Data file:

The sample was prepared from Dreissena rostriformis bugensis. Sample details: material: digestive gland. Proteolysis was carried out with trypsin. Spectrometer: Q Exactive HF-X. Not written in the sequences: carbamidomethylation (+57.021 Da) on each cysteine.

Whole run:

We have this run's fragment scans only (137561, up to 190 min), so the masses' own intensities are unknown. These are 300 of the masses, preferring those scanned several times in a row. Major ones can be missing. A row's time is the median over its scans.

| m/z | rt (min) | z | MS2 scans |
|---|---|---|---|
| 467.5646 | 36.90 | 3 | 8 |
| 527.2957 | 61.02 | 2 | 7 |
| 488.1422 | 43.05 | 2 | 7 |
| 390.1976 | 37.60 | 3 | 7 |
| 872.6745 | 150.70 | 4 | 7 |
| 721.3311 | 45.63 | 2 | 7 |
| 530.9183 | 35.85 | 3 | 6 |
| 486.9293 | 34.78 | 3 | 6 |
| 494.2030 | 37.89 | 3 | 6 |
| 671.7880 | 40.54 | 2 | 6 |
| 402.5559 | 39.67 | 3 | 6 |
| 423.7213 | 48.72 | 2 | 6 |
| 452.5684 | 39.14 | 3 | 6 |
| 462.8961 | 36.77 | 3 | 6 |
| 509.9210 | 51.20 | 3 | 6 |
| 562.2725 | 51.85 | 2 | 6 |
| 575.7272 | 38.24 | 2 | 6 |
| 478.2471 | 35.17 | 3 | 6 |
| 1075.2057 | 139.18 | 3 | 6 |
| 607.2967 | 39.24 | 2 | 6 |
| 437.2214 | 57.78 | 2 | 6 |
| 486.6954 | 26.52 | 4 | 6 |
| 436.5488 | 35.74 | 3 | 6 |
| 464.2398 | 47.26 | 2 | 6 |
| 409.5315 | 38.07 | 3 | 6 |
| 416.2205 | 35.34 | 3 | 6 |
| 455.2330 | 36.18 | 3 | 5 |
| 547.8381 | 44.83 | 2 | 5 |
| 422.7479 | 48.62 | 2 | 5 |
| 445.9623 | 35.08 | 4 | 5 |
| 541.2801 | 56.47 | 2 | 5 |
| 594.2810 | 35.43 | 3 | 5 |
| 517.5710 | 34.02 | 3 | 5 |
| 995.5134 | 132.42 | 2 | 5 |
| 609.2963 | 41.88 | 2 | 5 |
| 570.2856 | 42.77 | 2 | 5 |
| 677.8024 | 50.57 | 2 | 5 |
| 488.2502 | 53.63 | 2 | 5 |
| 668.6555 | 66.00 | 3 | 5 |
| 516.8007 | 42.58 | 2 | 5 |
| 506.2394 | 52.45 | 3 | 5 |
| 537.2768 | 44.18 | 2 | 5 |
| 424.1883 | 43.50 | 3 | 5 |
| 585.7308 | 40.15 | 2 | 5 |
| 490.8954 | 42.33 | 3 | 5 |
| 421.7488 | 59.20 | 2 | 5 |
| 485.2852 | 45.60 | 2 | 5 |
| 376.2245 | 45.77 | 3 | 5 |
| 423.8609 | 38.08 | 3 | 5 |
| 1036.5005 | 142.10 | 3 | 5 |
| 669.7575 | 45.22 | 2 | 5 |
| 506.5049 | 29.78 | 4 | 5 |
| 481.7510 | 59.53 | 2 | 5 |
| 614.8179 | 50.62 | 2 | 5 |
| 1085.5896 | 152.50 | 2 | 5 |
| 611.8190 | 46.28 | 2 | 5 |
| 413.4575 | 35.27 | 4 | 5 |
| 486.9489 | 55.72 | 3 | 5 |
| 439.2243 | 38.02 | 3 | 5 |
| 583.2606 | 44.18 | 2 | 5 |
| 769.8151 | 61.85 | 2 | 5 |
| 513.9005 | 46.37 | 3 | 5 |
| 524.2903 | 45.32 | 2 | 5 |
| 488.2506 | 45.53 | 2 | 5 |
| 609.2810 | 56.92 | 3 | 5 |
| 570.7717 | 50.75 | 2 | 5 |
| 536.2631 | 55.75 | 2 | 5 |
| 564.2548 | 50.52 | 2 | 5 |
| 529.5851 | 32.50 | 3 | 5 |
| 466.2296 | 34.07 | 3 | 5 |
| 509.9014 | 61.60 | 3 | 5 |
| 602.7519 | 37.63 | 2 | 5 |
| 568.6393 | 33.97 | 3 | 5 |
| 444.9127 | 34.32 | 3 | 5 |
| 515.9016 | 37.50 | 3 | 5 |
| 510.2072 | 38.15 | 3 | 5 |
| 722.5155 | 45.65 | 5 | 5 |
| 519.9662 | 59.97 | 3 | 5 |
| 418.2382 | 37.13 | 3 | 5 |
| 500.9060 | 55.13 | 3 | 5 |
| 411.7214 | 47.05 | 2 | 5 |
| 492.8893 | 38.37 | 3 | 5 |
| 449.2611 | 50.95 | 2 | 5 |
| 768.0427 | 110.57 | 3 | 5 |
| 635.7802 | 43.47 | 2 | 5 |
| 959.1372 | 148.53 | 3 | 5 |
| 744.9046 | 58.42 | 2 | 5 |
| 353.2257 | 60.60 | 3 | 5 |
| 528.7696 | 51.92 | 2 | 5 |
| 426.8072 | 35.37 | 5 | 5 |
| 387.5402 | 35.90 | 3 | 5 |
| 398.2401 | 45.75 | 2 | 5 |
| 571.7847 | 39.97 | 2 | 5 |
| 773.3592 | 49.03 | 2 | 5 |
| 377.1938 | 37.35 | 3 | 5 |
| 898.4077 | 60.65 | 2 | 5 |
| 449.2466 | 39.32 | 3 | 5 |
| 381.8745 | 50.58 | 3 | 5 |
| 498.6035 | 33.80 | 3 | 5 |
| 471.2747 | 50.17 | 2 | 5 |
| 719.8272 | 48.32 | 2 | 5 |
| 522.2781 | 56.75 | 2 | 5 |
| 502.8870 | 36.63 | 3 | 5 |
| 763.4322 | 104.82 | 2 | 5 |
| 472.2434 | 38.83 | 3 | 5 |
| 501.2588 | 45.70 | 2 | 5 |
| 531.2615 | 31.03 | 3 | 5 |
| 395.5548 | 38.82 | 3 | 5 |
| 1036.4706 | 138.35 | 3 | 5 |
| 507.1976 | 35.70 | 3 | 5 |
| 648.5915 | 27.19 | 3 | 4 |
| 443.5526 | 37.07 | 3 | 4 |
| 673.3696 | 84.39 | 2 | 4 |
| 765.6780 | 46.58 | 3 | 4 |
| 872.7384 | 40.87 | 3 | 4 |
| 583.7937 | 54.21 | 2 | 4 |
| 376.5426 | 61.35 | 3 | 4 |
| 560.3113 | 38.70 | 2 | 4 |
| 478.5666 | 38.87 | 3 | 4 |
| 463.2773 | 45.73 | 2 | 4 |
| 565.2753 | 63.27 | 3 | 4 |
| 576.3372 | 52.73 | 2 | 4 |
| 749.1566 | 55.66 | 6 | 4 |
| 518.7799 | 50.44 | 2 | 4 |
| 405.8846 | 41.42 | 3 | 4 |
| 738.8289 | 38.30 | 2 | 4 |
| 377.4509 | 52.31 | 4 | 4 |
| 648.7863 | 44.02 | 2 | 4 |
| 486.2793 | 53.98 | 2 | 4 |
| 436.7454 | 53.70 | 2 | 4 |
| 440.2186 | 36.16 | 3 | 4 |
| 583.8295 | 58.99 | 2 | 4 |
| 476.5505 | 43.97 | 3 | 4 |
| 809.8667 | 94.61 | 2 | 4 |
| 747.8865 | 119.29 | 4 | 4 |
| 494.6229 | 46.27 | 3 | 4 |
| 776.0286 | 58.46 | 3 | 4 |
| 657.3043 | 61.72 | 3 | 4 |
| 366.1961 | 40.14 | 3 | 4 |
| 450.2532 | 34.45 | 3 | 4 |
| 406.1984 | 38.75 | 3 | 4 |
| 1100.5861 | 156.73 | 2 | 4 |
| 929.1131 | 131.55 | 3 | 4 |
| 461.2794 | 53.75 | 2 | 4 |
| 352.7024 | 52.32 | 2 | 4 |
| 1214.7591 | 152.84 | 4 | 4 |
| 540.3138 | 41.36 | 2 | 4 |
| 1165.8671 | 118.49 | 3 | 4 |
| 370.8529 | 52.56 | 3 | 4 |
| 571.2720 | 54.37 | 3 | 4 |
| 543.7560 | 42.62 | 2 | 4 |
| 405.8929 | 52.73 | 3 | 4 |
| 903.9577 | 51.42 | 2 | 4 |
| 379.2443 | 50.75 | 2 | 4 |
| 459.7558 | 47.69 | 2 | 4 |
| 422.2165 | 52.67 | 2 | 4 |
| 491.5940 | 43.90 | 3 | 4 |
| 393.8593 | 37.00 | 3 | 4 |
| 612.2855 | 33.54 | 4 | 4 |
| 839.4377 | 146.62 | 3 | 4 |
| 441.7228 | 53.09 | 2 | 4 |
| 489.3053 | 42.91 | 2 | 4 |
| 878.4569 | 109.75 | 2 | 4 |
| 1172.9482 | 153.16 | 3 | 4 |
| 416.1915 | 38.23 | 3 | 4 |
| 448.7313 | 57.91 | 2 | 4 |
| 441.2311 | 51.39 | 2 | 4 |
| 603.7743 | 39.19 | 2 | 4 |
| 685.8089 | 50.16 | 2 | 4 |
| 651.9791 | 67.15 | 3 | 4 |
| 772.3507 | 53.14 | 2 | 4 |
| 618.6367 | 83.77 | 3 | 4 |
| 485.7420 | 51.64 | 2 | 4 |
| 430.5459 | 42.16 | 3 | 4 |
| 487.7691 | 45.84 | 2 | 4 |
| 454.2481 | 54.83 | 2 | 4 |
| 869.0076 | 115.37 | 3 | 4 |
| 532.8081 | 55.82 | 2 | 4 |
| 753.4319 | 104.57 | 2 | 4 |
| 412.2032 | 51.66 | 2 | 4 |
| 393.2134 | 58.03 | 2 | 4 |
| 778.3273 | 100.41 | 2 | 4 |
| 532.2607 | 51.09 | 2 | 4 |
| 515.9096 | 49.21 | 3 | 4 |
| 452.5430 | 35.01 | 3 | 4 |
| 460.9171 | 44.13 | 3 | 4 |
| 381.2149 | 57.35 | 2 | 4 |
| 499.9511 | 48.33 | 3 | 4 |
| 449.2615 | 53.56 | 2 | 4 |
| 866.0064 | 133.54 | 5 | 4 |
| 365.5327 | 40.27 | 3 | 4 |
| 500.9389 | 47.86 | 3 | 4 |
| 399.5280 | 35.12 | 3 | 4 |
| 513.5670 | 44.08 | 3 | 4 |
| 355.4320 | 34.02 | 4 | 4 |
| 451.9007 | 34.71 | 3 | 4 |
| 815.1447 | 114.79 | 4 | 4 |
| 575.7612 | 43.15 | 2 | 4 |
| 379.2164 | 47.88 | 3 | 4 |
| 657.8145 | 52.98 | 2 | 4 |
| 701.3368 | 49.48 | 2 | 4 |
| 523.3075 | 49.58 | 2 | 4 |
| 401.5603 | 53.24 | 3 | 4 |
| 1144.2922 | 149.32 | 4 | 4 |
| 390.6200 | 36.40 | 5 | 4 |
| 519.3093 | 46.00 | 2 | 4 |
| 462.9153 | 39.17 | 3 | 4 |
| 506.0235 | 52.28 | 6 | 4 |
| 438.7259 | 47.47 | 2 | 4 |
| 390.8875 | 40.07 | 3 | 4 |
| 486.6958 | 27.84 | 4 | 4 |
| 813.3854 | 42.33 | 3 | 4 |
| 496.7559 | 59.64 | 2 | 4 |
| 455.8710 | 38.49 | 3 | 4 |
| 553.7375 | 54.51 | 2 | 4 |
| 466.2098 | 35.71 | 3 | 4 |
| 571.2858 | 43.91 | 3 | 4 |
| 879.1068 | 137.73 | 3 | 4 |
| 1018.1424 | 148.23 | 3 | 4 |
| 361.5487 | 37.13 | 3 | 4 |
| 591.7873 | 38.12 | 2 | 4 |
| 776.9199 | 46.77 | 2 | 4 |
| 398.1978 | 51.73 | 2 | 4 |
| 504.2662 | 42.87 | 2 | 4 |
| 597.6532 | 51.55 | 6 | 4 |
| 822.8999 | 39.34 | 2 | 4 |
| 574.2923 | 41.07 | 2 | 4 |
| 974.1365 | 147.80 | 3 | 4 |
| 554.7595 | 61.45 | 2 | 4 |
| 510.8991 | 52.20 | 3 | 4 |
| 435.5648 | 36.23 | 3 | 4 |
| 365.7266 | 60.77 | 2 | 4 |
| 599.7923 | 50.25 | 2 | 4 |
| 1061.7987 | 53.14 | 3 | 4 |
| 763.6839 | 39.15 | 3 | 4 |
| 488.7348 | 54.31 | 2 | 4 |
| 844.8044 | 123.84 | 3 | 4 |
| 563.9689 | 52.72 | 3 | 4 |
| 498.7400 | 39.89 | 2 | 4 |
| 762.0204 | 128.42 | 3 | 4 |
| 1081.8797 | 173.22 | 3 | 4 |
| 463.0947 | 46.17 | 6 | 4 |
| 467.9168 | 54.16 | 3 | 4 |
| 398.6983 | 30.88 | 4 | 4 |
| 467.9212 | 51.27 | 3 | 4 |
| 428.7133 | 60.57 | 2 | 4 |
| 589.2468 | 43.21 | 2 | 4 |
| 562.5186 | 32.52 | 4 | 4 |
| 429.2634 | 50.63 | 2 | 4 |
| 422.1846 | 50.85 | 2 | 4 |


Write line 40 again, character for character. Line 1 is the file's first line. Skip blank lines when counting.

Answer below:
| 609.2963 | 41.88 | 2 | 5 |